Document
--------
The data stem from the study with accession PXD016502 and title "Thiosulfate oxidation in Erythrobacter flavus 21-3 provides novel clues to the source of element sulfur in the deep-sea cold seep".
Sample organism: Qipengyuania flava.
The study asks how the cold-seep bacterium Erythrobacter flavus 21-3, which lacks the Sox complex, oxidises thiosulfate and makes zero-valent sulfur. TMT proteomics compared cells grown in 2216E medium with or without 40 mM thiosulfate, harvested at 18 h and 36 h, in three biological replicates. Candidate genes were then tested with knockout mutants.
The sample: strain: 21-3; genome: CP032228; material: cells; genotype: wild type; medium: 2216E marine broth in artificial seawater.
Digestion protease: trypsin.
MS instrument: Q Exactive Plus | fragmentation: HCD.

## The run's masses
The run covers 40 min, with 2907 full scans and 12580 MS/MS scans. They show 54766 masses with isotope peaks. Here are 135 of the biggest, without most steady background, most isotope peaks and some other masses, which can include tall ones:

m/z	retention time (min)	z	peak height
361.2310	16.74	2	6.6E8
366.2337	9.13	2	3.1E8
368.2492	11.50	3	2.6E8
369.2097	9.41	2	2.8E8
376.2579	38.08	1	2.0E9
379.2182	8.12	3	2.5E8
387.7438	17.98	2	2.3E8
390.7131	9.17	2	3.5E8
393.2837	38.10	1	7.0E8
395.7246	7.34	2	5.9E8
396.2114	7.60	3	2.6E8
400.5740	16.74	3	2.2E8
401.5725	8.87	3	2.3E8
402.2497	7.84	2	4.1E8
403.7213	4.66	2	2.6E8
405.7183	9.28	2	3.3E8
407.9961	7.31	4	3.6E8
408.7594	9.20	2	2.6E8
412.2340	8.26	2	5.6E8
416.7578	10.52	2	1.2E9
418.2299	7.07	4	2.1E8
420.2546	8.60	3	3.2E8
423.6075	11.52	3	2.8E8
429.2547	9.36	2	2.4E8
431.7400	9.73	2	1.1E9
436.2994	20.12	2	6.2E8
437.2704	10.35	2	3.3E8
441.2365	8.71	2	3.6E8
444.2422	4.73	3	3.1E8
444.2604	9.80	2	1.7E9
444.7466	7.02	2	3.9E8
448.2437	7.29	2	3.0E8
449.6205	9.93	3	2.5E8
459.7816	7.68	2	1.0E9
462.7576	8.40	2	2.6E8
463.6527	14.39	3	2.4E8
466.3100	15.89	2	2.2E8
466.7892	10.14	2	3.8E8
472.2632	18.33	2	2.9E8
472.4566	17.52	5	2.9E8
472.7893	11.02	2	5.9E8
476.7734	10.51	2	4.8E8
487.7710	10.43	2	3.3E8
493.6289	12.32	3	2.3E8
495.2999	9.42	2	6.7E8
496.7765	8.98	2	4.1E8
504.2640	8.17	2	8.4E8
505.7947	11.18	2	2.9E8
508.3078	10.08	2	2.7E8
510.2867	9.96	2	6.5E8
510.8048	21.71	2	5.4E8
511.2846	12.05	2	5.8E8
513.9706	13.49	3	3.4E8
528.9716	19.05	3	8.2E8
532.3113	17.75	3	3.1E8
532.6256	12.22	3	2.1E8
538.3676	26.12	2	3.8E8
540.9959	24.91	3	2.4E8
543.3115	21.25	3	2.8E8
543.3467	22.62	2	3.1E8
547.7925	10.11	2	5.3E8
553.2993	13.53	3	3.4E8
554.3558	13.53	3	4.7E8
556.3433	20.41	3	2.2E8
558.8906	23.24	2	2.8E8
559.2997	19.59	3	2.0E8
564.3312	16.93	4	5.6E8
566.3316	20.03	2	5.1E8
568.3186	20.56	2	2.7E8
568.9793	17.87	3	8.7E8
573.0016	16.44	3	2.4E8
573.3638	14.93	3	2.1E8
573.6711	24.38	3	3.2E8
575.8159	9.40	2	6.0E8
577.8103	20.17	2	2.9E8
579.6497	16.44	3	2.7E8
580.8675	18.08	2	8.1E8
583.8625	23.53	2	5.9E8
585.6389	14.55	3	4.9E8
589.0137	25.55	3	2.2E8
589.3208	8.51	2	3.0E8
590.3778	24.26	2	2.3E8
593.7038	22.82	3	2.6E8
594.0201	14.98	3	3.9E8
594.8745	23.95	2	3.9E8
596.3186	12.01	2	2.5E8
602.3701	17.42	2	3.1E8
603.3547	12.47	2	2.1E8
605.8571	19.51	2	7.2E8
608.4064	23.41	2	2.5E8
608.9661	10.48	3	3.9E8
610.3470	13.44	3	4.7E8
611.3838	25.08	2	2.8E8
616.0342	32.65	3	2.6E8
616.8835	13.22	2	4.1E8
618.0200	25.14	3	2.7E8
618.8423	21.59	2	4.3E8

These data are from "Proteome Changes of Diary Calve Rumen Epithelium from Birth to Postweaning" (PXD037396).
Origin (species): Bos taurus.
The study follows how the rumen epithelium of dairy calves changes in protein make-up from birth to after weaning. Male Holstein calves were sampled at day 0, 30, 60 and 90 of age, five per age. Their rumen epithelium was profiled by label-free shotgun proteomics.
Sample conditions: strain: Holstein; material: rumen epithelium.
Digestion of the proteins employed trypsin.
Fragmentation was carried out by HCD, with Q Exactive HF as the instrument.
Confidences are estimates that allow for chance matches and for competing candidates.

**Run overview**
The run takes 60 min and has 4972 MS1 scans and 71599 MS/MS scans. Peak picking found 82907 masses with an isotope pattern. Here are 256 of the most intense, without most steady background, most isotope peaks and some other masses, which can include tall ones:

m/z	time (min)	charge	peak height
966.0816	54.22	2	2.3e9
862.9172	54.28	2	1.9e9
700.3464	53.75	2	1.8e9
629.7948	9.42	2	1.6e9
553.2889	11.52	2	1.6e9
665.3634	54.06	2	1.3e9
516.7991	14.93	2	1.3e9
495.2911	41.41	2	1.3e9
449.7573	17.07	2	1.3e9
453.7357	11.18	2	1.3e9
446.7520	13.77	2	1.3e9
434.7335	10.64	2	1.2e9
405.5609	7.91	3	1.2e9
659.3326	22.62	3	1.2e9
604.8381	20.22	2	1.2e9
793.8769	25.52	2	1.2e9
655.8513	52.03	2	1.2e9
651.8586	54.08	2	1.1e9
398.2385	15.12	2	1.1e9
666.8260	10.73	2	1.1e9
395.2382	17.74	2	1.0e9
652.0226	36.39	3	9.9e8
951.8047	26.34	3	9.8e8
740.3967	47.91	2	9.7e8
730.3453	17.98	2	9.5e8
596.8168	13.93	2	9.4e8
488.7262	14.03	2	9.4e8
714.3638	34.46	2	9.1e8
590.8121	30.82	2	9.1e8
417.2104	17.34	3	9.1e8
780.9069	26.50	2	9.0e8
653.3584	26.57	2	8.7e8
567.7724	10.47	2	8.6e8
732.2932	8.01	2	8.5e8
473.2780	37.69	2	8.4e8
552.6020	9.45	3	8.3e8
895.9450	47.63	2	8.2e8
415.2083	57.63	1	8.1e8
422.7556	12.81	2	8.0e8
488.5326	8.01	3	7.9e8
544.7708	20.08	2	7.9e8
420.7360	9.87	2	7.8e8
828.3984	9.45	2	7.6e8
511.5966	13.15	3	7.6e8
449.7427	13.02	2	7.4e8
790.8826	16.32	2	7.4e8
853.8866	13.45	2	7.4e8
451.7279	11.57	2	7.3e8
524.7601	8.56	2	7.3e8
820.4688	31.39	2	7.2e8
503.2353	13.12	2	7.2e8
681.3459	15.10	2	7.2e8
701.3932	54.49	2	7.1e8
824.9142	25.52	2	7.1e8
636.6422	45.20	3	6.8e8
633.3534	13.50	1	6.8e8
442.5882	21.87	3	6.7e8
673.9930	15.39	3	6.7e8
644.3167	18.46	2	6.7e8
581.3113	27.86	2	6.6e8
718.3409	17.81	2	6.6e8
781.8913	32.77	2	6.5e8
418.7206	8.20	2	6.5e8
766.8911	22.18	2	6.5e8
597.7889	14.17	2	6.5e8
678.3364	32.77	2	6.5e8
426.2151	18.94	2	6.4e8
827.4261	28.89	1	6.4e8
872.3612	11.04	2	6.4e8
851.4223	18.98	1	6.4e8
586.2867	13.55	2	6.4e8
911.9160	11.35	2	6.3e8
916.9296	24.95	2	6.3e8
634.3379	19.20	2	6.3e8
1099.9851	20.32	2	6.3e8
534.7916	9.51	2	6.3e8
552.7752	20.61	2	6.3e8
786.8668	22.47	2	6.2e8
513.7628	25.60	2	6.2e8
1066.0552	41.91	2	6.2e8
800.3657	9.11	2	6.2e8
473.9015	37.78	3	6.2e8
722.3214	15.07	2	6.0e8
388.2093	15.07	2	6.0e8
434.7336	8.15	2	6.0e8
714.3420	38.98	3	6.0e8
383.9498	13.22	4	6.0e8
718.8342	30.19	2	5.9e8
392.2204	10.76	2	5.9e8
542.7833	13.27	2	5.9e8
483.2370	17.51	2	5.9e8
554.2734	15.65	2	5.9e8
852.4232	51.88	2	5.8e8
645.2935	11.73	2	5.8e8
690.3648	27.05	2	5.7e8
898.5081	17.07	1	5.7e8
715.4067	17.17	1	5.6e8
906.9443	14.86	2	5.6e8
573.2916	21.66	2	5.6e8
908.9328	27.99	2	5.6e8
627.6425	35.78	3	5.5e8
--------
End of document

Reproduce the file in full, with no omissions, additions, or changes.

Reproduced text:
The data stem from the study with accession PXD016502 and title "Thiosulfate oxidation in Erythrobacter flavus 21-3 provides novel clues to the source of element sulfur in the deep-sea cold seep".
Sample organism: Qipengyuania flava.
The study asks how the cold-seep bacterium Erythrobacter flavus 21-3, which lacks the Sox complex, oxidises thiosulfate and makes zero-valent sulfur. TMT proteomics compared cells grown in 2216E medium with or without 40 mM thiosulfate, harvested at 18 h and 36 h, in three biological replicates. Candidate genes were then tested with knockout mutants.
The sample: strain: 21-3; genome: CP032228; material: cells; genotype: wild type; medium: 2216E marine broth in artificial seawater.
Digestion protease: trypsin.
MS instrument: Q Exactive Plus | fragmentation: HCD.

## The run's masses
The run covers 40 min, with 2907 full scans and 12580 MS/MS scans. They show 54766 masses with isotope peaks. Here are 135 of the biggest, without most steady background, most isotope peaks and some other masses, which can include tall ones:

m/z	retention time (min)	z	peak height
361.2310	16.74	2	6.6E8
366.2337	9.13	2	3.1E8
368.2492	11.50	3	2.6E8
369.2097	9.41	2	2.8E8
376.2579	38.08	1	2.0E9
379.2182	8.12	3	2.5E8
387.7438	17.98	2	2.3E8
390.7131	9.17	2	3.5E8
393.2837	38.10	1	7.0E8
395.7246	7.34	2	5.9E8
396.2114	7.60	3	2.6E8
400.5740	16.74	3	2.2E8
401.5725	8.87	3	2.3E8
402.2497	7.84	2	4.1E8
403.7213	4.66	2	2.6E8
405.7183	9.28	2	3.3E8
407.9961	7.31	4	3.6E8
408.7594	9.20	2	2.6E8
412.2340	8.26	2	5.6E8
416.7578	10.52	2	1.2E9
418.2299	7.07	4	2.1E8
420.2546	8.60	3	3.2E8
423.6075	11.52	3	2.8E8
429.2547	9.36	2	2.4E8
431.7400	9.73	2	1.1E9
436.2994	20.12	2	6.2E8
437.2704	10.35	2	3.3E8
441.2365	8.71	2	3.6E8
444.2422	4.73	3	3.1E8
444.2604	9.80	2	1.7E9
444.7466	7.02	2	3.9E8
448.2437	7.29	2	3.0E8
449.6205	9.93	3	2.5E8
459.7816	7.68	2	1.0E9
462.7576	8.40	2	2.6E8
463.6527	14.39	3	2.4E8
466.3100	15.89	2	2.2E8
466.7892	10.14	2	3.8E8
472.2632	18.33	2	2.9E8
472.4566	17.52	5	2.9E8
472.7893	11.02	2	5.9E8
476.7734	10.51	2	4.8E8
487.7710	10.43	2	3.3E8
493.6289	12.32	3	2.3E8
495.2999	9.42	2	6.7E8
496.7765	8.98	2	4.1E8
504.2640	8.17	2	8.4E8
505.7947	11.18	2	2.9E8
508.3078	10.08	2	2.7E8
510.2867	9.96	2	6.5E8
510.8048	21.71	2	5.4E8
511.2846	12.05	2	5.8E8
513.9706	13.49	3	3.4E8
528.9716	19.05	3	8.2E8
532.3113	17.75	3	3.1E8
532.6256	12.22	3	2.1E8
538.3676	26.12	2	3.8E8
540.9959	24.91	3	2.4E8
543.3115	21.25	3	2.8E8
543.3467	22.62	2	3.1E8
547.7925	10.11	2	5.3E8
553.2993	13.53	3	3.4E8
554.3558	13.53	3	4.7E8
556.3433	20.41	3	2.2E8
558.8906	23.24	2	2.8E8
559.2997	19.59	3	2.0E8
564.3312	16.93	4	5.6E8
566.3316	20.03	2	5.1E8
568.3186	20.56	2	2.7E8
568.9793	17.87	3	8.7E8
573.0016	16.44	3	2.4E8
573.3638	14.93	3	2.1E8
573.6711	24.38	3	3.2E8
575.8159	9.40	2	6.0E8
577.8103	20.17	2	2.9E8
579.6497	16.44	3	2.7E8
580.8675	18.08	2	8.1E8
583.8625	23.53	2	5.9E8
585.6389	14.55	3	4.9E8
589.0137	25.55	3	2.2E8
589.3208	8.51	2	3.0E8
590.3778	24.26	2	2.3E8
593.7038	22.82	3	2.6E8
594.0201	14.98	3	3.9E8
594.8745	23.95	2	3.9E8
596.3186	12.01	2	2.5E8
602.3701	17.42	2	3.1E8
603.3547	12.47	2	2.1E8
605.8571	19.51	2	7.2E8
608.4064	23.41	2	2.5E8
608.9661	10.48	3	3.9E8
610.3470	13.44	3	4.7E8
611.3838	25.08	2	2.8E8
616.0342	32.65	3	2.6E8
616.8835	13.22	2	4.1E8
618.0200	25.14	3	2.7E8
618.8423	21.59	2	4.3E8

These data are from "Proteome Changes of Diary Calve Rumen Epithelium from Birth to Postweaning" (PXD037396).
Origin (species): Bos taurus.
The study follows how the rumen epithelium of dairy calves changes in protein make-up from birth to after weaning. Male Holstein calves were sampled at day 0, 30, 60 and 90 of age, five per age. Their rumen epithelium was profiled by label-free shotgun proteomics.
Sample conditions: strain: Holstein; material: rumen epithelium.
Digestion of the proteins employed trypsin.
Fragmentation was carried out by HCD, with Q Exactive HF as the instrument.
Confidences are estimates that allow for chance matches and for competing candidates.

**Run overview**
The run takes 60 min and has 4972 MS1 scans and 71599 MS/MS scans. Peak picking found 82907 masses with an isotope pattern. Here are 256 of the most intense, without most steady background, most isotope peaks and some other masses, which can include tall ones:

m/z	time (min)	charge	peak height
966.0816	54.22	2	2.3e9
862.9172	54.28	2	1.9e9
700.3464	53.75	2	1.8e9
629.7948	9.42	2	1.6e9
553.2889	11.52	2	1.6e9
665.3634	54.06	2	1.3e9
516.7991	14.93	2	1.3e9
495.2911	41.41	2	1.3e9
449.7573	17.07	2	1.3e9
453.7357	11.18	2	1.3e9
446.7520	13.77	2	1.3e9
434.7335	10.64	2	1.2e9
405.5609	7.91	3	1.2e9
659.3326	22.62	3	1.2e9
604.8381	20.22	2	1.2e9
793.8769	25.52	2	1.2e9
655.8513	52.03	2	1.2e9
651.8586	54.08	2	1.1e9
398.2385	15.12	2	1.1e9
666.8260	10.73	2	1.1e9
395.2382	17.74	2	1.0e9
652.0226	36.39	3	9.9e8
951.8047	26.34	3	9.8e8
740.3967	47.91	2	9.7e8
730.3453	17.98	2	9.5e8
596.8168	13.93	2	9.4e8
488.7262	14.03	2	9.4e8
714.3638	34.46	2	9.1e8
590.8121	30.82	2	9.1e8
417.2104	17.34	3	9.1e8
780.9069	26.50	2	9.0e8
653.3584	26.57	2	8.7e8
567.7724	10.47	2	8.6e8
732.2932	8.01	2	8.5e8
473.2780	37.69	2	8.4e8
552.6020	9.45	3	8.3e8
895.9450	47.63	2	8.2e8
415.2083	57.63	1	8.1e8
422.7556	12.81	2	8.0e8
488.5326	8.01	3	7.9e8
544.7708	20.08	2	7.9e8
420.7360	9.87	2	7.8e8
828.3984	9.45	2	7.6e8
511.5966	13.15	3	7.6e8
449.7427	13.02	2	7.4e8
790.8826	16.32	2	7.4e8
853.8866	13.45	2	7.4e8
451.7279	11.57	2	7.3e8
524.7601	8.56	2	7.3e8
820.4688	31.39	2	7.2e8
503.2353	13.12	2	7.2e8
681.3459	15.10	2	7.2e8
701.3932	54.49	2	7.1e8
824.9142	25.52	2	7.1e8
636.6422	45.20	3	6.8e8
633.3534	13.50	1	6.8e8
442.5882	21.87	3	6.7e8
673.9930	15.39	3	6.7e8
644.3167	18.46	2	6.7e8
581.3113	27.86	2	6.6e8
718.3409	17.81	2	6.6e8
781.8913	32.77	2	6.5e8
418.7206	8.20	2	6.5e8
766.8911	22.18	2	6.5e8
597.7889	14.17	2	6.5e8
678.3364	32.77	2	6.5e8
426.2151	18.94	2	6.4e8
827.4261	28.89	1	6.4e8
872.3612	11.04	2	6.4e8
851.4223	18.98	1	6.4e8
586.2867	13.55	2	6.4e8
911.9160	11.35	2	6.3e8
916.9296	24.95	2	6.3e8
634.3379	19.20	2	6.3e8
1099.9851	20.32	2	6.3e8
534.7916	9.51	2	6.3e8
552.7752	20.61	2	6.3e8
786.8668	22.47	2	6.2e8
513.7628	25.60	2	6.2e8
1066.0552	41.91	2	6.2e8
800.3657	9.11	2	6.2e8
473.9015	37.78	3	6.2e8
722.3214	15.07	2	6.0e8
388.2093	15.07	2	6.0e8
434.7336	8.15	2	6.0e8
714.3420	38.98	3	6.0e8
383.9498	13.22	4	6.0e8
718.8342	30.19	2	5.9e8
392.2204	10.76	2	5.9e8
542.7833	13.27	2	5.9e8
483.2370	17.51	2	5.9e8
554.2734	15.65	2	5.9e8
852.4232	51.88	2	5.8e8
645.2935	11.73	2	5.8e8
690.3648	27.05	2	5.7e8
898.5081	17.07	1	5.7e8
715.4067	17.17	1	5.6e8
906.9443	14.86	2	5.6e8
573.2916	21.66	2	5.6e8
908.9328	27.99	2	5.6e8
627.6425	35.78	3	5.5e8